Turkey’s EU accession after Brexit: what prospects?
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Turkey’s EU accession after Brexit: what prospects?
In its first five years in office, AKP’s commitment to democratisation led the party to implement a vast programme of reforms in line with the Copenhagen criteria that enabled Turkey to open formal accession negotiations with the EU in October 2005. After 2007, the pace of reforms slowed down and authoritarian trends became more visible, including occupation of public office by AKP members, instrumentalisation of the judiciary, censorship, arrest of journalists, and moves towards a presidential system. The violent crackdown on the 2013 Gezi protests laid bare how reforms have reversed, as has the re-emergence of the Kurdish issue. As a result, since 2010 only one chapter has been opened, in the context of the EU-Turkey refugee deal. In this context, this article argues that Brexit may be the necessary boost to Turkey’s accession process, if AKP returns to the path of democratic reforms.
The close victory of Brexit in the 23 June 2016 referendum has come as a shock to the EU countries. The far right, on the other hand, has lauded the results as yet another nail in the coffin of a debilitated EU (Guardian 2016a). This indeed seems to be the moment to re-found the EU, as Angela Merkel, François Hollande and Matteo Renzi have acknowledged in a recent summit in Ventotene, in Italy, the birthplace of the European project (Guardian 2016b). Hollande defended a new thrust for the EU, on three fronts (ABC 2016). The first should be security, with the protection of the external borders of the EU; Hollande aimed at the creation of a common coast guard. Secondly, the French President mentioned the need for strengthening defence. And the third one is boosting the economic growth. At the Bratislava summit, on 16 September 2016, the European leaders agreed to a “roadmap” that envisions full commitment to those three fronts, including the implementation of the EU-Turkey agreement on refugees (European Council 2016a). These moves on the part of the biggest EU countries reveal a reinforced will to pursue European integration that could, in the future, benefit Turkey, an argument I will explain further ahead.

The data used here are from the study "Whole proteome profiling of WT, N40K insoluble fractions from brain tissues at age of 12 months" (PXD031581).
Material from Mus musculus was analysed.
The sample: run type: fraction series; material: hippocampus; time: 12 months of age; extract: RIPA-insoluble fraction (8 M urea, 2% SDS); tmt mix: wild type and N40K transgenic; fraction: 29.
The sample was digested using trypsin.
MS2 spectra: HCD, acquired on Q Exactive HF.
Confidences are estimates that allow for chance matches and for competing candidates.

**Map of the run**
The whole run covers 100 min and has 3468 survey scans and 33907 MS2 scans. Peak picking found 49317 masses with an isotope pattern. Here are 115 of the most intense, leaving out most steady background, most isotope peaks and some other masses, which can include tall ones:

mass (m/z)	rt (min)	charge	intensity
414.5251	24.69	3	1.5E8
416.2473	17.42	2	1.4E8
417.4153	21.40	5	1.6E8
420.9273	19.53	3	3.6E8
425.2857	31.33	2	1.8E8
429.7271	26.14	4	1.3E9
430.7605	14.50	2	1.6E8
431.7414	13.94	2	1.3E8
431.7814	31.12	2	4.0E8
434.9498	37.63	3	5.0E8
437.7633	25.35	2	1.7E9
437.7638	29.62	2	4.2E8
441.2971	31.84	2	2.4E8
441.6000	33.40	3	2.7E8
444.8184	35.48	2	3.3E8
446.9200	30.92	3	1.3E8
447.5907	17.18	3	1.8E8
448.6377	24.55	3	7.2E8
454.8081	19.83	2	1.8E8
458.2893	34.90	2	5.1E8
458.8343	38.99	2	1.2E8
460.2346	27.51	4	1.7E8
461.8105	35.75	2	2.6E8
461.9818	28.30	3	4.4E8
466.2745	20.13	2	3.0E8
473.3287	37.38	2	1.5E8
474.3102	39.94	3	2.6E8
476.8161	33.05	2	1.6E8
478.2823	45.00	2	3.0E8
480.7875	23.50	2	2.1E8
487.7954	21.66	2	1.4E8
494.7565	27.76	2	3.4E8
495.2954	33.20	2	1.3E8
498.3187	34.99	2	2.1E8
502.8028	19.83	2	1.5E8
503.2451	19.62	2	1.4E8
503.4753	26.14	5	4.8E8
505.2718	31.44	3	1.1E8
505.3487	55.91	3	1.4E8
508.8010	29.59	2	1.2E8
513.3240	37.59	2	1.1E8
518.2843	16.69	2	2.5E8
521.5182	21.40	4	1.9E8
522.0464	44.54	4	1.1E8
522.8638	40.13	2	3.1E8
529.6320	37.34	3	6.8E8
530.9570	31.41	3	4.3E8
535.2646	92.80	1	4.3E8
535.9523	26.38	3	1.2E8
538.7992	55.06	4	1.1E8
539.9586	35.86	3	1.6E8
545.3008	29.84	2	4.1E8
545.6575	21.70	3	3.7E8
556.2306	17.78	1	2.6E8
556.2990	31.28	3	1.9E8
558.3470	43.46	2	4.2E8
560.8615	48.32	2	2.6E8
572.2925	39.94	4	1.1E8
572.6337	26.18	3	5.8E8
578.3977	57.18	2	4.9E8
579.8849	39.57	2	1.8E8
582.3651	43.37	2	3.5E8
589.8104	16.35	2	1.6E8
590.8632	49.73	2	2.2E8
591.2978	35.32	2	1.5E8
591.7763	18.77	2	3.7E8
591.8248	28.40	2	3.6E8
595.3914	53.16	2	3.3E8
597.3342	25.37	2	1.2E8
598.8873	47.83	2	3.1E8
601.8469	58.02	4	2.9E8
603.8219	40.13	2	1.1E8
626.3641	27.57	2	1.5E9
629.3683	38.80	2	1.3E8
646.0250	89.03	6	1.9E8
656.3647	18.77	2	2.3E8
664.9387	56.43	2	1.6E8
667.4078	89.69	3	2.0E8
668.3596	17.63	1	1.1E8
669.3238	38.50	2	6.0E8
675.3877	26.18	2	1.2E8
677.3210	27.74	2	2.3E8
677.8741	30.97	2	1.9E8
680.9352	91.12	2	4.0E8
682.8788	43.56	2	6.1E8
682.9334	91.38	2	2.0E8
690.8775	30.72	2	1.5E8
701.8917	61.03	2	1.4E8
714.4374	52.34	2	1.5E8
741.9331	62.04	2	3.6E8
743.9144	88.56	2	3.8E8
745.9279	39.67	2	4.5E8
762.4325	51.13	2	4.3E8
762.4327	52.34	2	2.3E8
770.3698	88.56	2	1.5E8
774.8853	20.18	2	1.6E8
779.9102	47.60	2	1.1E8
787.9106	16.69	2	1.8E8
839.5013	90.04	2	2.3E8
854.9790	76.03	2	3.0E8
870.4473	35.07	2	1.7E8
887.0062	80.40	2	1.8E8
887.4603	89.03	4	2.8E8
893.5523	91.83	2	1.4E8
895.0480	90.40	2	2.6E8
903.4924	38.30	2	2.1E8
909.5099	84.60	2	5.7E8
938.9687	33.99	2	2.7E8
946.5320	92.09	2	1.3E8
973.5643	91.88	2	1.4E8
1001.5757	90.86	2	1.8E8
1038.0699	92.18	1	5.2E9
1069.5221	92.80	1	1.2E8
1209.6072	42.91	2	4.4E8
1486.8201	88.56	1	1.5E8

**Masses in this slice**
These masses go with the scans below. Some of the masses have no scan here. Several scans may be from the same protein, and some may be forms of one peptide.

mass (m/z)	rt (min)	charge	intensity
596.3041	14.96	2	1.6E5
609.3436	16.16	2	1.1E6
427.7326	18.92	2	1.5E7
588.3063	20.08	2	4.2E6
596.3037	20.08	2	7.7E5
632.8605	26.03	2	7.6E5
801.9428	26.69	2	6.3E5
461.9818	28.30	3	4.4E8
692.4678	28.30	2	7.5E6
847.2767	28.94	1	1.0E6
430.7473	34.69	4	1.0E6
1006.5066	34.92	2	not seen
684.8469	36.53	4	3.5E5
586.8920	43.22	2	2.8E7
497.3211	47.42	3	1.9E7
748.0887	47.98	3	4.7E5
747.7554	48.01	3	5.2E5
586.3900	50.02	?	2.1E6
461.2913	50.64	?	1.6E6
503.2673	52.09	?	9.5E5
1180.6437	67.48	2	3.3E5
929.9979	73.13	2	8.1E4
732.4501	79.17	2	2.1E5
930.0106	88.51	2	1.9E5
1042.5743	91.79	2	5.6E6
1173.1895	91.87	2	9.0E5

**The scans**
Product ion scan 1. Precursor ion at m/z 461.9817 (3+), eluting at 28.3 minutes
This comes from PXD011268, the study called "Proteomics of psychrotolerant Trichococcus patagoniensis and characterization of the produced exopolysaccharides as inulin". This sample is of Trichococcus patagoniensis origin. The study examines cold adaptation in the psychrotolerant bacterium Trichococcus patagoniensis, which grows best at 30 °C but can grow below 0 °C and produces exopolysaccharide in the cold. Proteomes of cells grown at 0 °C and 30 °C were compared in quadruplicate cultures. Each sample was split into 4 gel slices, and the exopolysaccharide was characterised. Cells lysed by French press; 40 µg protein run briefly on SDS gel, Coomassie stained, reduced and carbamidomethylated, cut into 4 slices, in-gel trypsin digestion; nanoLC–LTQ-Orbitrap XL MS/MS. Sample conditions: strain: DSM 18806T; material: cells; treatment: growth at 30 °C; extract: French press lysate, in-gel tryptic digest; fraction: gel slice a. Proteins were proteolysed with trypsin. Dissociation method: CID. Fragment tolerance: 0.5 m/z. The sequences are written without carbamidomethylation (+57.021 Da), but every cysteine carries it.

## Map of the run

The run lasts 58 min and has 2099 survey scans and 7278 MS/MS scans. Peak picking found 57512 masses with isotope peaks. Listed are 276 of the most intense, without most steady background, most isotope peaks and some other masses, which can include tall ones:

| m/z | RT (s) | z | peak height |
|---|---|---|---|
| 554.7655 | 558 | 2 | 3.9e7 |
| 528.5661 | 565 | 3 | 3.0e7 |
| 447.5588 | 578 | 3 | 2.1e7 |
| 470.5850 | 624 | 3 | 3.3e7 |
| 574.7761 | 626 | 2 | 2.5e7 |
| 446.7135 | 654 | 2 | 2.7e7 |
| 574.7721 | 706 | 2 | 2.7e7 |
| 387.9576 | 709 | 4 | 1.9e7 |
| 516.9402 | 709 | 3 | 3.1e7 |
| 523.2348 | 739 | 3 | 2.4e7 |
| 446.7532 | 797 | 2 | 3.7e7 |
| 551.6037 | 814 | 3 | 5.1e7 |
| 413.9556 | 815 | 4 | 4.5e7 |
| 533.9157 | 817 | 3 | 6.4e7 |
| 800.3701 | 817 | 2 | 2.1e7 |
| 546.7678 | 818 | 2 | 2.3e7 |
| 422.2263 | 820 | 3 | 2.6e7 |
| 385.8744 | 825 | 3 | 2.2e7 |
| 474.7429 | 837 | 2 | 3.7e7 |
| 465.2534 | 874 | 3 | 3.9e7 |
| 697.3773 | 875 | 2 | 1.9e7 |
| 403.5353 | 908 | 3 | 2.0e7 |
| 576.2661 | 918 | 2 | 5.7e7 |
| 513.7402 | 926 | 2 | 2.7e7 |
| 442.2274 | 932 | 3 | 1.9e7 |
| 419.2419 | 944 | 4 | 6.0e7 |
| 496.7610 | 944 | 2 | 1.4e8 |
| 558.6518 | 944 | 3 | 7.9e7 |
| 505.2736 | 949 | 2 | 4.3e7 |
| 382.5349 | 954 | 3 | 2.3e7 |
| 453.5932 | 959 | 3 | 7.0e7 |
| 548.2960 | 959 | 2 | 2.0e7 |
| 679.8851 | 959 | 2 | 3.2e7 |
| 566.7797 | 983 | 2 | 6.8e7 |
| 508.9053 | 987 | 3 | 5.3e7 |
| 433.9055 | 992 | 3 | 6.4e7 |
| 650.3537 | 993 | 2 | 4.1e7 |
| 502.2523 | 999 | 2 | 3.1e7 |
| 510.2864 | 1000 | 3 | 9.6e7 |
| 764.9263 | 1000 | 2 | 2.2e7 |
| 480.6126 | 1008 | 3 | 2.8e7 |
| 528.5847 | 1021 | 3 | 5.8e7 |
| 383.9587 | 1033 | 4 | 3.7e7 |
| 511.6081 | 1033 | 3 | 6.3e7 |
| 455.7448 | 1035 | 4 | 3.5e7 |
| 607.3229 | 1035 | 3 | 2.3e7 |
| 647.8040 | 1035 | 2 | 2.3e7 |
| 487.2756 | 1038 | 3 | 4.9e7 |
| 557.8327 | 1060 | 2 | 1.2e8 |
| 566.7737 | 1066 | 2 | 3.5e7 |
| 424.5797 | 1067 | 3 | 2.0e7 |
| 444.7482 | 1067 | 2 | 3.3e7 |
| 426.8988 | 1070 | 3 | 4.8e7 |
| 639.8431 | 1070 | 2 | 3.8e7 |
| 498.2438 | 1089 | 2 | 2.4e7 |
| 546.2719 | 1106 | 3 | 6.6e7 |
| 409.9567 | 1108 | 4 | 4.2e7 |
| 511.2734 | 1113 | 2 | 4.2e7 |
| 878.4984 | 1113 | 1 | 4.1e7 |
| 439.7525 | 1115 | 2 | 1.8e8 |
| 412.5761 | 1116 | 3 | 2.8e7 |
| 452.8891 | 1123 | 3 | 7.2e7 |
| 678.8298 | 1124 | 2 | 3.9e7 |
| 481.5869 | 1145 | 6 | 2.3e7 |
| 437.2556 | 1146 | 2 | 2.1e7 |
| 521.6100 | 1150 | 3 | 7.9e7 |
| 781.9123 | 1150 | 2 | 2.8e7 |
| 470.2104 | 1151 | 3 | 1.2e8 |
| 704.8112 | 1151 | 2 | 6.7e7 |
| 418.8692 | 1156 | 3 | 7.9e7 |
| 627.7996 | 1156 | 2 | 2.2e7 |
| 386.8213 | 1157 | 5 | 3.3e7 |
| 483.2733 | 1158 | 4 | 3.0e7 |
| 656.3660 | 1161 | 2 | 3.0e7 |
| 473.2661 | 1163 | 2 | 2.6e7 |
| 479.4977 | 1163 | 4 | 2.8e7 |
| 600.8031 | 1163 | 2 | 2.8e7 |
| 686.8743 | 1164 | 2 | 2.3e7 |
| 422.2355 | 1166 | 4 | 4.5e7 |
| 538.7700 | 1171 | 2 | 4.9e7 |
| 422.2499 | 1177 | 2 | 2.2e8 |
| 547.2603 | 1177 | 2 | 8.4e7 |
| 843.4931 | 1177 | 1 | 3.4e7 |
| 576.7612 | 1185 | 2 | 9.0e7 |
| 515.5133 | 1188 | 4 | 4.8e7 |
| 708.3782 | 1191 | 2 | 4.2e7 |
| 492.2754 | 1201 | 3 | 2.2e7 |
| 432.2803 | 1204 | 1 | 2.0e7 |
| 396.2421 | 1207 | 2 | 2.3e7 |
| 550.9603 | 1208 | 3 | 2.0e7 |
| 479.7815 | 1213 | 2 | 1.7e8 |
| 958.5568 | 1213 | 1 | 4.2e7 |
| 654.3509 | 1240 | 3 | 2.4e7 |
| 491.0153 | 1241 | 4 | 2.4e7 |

Much of the debate on the British referendum centred on opposition to Turkey becoming a member of the EU. In fact, many in the Brexit camp portrayed Turkey’s accession as boosting the inflow of Turkish nationals and criminals in the UK, with arguments verging on racism and xenophobia (see Independent 2016a). The debate has opened yet another fissure between Turkish leadership and the EU. Recep Tayyip Erdoğan and pro-AKP media like Yeni Şafak hastily reacted by decrying the hypocritical behaviour of European leaders, who, according to the Turkish President, never intended to accept Turkey into the European bloc (Al Monitor 2016a). Erdoğan even mentioned the possibility of holding a similar referendum in Turkey to decide on the continuation of the accession process (Ibid).
The Brexit victory has been seen as harming Turkey’s prospects for EU accession (Al Monitor 2016b). On the one hand, the UK was the most powerful supporter of Turkey’s accession and thus the only country that could counter Germany’s doubts. On the other hand, in the face of previous crises, the EU has tended to turn inward and centre on its own problems. Third, the fear that the referendum results might have sparked growing racism and Islamophobia and thus secessionist campaigns in other EU member states are not unfounded. The far right continues to grow at a scarily fast pace, particularly in Northern and Central Europe.
As mentioned before, this need not be the case. On 30 June, the EU took a step further by opening chapter 33, on financial and budgetary provisions (Hürriyet Daily News 2016). Although this had been arranged in the context of the refugee deal with Turkey, the date is very relevant, a week following the results of the British referendum. In my view, if Turkey has the will to retake the path of reforms it interrupted after 2007, Brexit may provide just the perfect boost the country needed. From the point of view of the EU, Turkey’s accession would mean that the 27-bloc has not lost momentum and is still able to function as a pole of attraction and as a promoter of human rights, democracy and economic development. Additionally, while the full impact of Brexit is still to be discerned, current prospects seem to bring a renovated vigour to the European project. In fact, deep divisions and doubts on Brexit in the UK are stalling the exit negotiations. While many UK politicians do not want to proceed with it, the economic impact is beginning to take its toll on the country, with the Lira plunging in the markets and consumer confidence dropping (Independent 2016b) for fear of a “hard” Brexit, which means losing access to the single market. Moreover, British banks are preparing to move to EU countries and there are fears that big companies will follow suit (Politico.eu 2016a; The Guardian 2016c). The prospects of an economic disaster following Brexit may prove to be the EU’s greatest life breath following years of Euroscepticism in the wake of the rampant disastrous effects of the 2008 financial crisis.